The Business of Shipping

T HIS VOL U M E has been written to describe the business side of a commercial enterprise whose field is the entire civilized world. Historically, the theory and knowledge of shipping management, as distinguished from the practical skills of seaman­ ship, have been transmitted from one generation to...

Full description

Main Author: Kendall, Lane C.
Corporate Author: SpringerLink (Online service)
Format: eBook
Language:English
Published: Dordrecht Springer Netherlands 1986, 1986
Edition:Fifth Edition
Subjects:
Online Access:
Collection: Springer Book Archives -2004 - Collection details see MPG.ReNa
LEADER 02797nmm a2200277 u 4500
001 EB000712433
003 EBX01000000000000000565515
005 00000000000000.0
007 cr|||||||||||||||||||||
008 140122 ||| eng
020 |a 9789400941175 
100 1 |a Kendall, Lane C. 
245 0 0 |a The Business of Shipping  |h Elektronische Ressource  |c by Lane C. Kendall 
250 |a Fifth Edition 
260 |a Dordrecht  |b Springer Netherlands  |c 1986, 1986 
300 |a X, 514 p  |b online resource 
505 0 |a The Beginning -- 11. The Ramifications of Containerization -- 12. The Ocean Bill of Lading -- 13. How Freight Rates Are Made -- 14. The Traffic Study -- 15. Steamship Conferences -- 16. The Logic of Steamship Scheduling -- 17. Scheduling and Bunkering -- 18. Planning for a New Ship -- 19. Passenger Cruises -- 20. Industrial and Special Carriers -- 21. Tanker Management -- 22. The American Shipping Subsidy System -- 23. The Business of Shipping -- Notes -- About the Author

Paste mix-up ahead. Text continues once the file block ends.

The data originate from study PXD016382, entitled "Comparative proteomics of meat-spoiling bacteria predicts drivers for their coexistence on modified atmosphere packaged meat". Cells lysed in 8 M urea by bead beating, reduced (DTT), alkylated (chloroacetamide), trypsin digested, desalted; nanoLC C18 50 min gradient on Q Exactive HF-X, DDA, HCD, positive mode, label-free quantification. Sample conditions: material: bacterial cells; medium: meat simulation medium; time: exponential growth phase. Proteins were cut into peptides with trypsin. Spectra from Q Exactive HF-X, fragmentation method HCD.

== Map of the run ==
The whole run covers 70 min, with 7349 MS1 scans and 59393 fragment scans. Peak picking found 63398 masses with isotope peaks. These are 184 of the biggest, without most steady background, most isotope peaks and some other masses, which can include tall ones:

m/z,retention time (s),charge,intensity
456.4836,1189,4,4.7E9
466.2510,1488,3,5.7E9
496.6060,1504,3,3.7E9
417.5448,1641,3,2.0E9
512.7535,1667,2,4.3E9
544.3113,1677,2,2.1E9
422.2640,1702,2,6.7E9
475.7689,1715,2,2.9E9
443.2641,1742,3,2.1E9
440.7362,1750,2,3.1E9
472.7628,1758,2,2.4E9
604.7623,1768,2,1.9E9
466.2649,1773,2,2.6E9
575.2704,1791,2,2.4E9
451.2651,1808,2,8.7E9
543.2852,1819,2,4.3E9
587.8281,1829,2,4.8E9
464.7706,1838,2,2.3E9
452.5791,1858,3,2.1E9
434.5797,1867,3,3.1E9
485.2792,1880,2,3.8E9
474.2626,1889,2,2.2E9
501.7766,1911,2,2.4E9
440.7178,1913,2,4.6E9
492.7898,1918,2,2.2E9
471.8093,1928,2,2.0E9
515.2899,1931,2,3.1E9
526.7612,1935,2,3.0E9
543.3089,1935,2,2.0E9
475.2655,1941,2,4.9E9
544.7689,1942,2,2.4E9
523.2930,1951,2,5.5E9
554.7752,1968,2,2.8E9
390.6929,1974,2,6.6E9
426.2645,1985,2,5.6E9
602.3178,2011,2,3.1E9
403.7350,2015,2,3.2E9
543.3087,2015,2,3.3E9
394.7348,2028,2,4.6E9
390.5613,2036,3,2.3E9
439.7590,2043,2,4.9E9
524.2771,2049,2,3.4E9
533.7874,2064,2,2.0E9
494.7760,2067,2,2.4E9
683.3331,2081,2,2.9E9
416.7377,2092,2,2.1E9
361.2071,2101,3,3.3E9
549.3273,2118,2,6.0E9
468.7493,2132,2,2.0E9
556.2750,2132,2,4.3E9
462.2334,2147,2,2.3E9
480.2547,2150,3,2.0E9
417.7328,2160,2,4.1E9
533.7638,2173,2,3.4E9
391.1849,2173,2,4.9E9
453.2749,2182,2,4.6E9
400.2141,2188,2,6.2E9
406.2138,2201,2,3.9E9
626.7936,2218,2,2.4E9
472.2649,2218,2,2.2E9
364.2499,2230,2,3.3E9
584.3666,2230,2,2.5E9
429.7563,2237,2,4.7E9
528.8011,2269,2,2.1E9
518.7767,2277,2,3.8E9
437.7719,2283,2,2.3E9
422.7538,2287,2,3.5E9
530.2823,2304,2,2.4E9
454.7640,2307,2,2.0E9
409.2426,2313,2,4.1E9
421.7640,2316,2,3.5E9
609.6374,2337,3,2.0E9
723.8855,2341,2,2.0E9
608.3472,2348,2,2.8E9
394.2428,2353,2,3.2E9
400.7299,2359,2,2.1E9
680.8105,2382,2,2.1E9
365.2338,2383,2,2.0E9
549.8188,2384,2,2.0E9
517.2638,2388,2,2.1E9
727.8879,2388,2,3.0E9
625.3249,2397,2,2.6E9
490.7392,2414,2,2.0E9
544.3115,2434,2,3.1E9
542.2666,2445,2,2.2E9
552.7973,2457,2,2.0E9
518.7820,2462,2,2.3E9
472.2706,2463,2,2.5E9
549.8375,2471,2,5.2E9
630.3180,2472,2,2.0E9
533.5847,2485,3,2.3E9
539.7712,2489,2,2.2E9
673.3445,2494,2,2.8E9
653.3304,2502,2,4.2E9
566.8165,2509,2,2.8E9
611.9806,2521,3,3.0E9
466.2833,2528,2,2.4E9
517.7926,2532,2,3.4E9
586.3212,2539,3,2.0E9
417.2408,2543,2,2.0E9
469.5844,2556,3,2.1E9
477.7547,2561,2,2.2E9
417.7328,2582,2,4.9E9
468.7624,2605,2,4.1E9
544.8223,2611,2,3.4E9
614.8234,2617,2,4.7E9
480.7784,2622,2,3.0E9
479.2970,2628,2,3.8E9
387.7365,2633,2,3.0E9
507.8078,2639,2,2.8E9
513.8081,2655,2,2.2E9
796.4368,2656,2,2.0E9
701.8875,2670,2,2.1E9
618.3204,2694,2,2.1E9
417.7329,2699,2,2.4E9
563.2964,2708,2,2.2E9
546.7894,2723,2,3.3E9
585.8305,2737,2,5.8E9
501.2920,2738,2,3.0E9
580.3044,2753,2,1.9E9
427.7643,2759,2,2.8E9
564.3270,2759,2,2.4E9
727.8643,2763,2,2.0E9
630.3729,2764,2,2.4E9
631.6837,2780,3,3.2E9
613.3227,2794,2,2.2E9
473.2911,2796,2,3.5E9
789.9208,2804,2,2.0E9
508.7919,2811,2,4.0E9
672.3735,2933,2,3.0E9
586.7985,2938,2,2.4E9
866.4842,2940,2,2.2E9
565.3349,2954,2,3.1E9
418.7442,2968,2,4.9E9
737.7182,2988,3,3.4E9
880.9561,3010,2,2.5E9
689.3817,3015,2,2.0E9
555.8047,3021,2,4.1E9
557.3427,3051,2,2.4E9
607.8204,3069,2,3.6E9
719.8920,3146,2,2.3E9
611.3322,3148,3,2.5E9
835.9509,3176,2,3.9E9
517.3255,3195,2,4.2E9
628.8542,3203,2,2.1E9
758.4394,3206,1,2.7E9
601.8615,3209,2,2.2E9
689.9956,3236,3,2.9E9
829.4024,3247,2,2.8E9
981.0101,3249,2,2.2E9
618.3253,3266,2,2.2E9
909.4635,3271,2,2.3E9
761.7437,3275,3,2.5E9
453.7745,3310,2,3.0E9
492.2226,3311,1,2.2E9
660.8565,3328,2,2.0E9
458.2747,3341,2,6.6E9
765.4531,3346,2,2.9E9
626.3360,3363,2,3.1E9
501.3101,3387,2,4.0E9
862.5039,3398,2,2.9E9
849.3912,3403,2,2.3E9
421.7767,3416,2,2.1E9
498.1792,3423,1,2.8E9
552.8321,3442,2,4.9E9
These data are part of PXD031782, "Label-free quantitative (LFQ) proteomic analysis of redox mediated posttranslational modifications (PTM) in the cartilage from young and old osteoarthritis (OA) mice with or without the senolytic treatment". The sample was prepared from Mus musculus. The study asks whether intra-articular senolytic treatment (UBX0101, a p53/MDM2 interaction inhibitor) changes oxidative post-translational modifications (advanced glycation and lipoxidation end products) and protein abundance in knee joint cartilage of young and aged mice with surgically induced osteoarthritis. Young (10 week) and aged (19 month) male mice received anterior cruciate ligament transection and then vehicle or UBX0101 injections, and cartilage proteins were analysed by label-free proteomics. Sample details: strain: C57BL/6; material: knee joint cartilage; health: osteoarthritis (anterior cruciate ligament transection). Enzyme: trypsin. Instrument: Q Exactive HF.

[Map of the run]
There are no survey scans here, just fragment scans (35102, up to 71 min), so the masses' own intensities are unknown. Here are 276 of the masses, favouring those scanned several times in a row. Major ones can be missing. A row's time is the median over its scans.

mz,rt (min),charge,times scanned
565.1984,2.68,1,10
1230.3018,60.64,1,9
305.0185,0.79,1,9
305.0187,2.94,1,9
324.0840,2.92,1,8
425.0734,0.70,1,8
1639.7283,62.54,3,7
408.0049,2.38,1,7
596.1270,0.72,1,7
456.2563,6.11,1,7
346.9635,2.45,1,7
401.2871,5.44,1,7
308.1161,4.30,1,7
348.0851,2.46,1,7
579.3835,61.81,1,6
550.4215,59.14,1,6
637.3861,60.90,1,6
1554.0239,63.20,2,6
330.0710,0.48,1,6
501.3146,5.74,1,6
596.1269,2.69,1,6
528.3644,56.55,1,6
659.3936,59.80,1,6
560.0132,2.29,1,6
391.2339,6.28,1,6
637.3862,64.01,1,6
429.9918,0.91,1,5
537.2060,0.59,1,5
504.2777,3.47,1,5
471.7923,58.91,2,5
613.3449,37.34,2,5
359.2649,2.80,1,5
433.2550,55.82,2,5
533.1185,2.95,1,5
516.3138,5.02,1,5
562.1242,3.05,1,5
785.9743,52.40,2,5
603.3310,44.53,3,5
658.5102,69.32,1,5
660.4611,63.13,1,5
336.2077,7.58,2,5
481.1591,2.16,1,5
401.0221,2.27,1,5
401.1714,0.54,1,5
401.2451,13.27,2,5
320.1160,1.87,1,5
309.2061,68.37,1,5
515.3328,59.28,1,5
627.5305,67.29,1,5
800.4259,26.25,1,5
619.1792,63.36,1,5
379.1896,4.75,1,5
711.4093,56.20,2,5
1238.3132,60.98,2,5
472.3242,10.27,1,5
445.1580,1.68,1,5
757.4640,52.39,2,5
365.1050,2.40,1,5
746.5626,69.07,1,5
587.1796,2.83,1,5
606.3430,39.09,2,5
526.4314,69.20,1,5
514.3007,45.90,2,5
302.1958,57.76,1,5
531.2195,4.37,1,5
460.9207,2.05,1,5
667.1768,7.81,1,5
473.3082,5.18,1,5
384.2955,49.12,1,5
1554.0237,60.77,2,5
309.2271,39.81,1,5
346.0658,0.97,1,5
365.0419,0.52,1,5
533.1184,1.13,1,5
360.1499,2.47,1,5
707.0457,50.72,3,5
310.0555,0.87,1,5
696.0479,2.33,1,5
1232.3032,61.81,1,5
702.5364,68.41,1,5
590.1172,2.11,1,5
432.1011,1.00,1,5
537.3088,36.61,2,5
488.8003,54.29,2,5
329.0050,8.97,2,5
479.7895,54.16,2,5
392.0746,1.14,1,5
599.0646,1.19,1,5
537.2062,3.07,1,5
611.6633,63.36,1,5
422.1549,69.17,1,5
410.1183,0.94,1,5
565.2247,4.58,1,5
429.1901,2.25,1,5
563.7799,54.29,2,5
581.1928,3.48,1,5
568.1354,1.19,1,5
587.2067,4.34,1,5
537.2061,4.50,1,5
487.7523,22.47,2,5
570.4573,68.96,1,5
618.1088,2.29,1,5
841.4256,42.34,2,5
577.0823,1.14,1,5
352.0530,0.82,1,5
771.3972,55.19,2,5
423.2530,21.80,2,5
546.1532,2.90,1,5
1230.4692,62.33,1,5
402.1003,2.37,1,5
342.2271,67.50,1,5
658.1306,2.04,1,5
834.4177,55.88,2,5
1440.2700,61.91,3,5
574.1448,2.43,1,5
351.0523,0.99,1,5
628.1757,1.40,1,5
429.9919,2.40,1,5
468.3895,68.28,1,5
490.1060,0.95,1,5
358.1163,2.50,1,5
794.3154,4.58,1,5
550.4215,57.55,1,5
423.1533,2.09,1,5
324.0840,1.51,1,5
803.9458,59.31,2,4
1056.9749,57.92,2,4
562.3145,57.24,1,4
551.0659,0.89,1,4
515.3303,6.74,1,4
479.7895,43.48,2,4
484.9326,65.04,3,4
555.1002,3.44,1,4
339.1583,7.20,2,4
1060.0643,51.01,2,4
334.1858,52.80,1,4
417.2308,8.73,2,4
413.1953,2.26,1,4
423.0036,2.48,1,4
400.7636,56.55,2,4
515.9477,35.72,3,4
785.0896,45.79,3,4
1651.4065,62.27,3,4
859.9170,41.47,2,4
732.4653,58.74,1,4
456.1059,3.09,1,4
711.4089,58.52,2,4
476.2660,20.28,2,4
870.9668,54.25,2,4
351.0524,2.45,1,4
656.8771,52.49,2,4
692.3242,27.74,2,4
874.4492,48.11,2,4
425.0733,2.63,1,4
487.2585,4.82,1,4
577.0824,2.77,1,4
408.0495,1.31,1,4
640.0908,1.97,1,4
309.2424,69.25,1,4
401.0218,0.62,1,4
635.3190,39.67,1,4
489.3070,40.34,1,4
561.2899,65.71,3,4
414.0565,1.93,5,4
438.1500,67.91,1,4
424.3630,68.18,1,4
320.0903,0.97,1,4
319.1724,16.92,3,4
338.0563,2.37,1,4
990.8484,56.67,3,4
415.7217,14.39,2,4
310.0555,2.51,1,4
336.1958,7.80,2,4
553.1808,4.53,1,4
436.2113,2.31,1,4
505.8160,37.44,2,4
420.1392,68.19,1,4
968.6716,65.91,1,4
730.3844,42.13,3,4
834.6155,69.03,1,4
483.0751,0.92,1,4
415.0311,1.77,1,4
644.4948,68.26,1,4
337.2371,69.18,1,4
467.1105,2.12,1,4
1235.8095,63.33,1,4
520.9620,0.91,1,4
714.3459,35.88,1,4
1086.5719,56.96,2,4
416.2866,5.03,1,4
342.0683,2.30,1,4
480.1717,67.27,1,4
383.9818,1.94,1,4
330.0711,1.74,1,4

653 |a Science (General) 
653 |a Science, general 
710 2 |a SpringerLink (Online service) 
041 0 7 |a eng  |2 ISO 639-2 
989 |b SBA  |a Springer Book Archives -2004 
856 |u http://dx.doi.org/10.1007/978-94-009-4117-5?nosfx=y  |x Verlag  |3 Volltext 
082 0 |a 50 
520 |a T HIS VOL U M E has been written to describe the business side of a commercial enterprise whose field is the entire civilized world. Historically, the theory and knowledge of shipping management, as distinguished from the practical skills of seaman­ ship, have been transmitted from one generation to the next by word of mouth. Little has been put on paper, primarily because the finest exponents of the art of steamship management have been too busy with their day-to-day concerns to do so. The "working level" personnel often are superbly competent, but rarely qualify as liter­ ary craftsmen. It has been my aim, in preparing this analysis of the principles of the "business" of commercial shipping, to describe that which trans­ pires in the various divisions of a shipowning and operating organi­ zation. Insofar as possible, the procedures followed in the offices have been described and explained, as well as the underlying prin­ ciples of management by which their decisions are reached. In the process of learning the principles and practices that are set forth in these pages, I have spent ajoy-filled lifetime in associa­ tion with ships. It has been my good fortune to work in large and small American steamship offices, to operate a major cargo termi­ nal, to participate in establishing and putting into effect the policies of a world-girdling American steamship organization, and to teach young men these principles learned from experience as well as from precept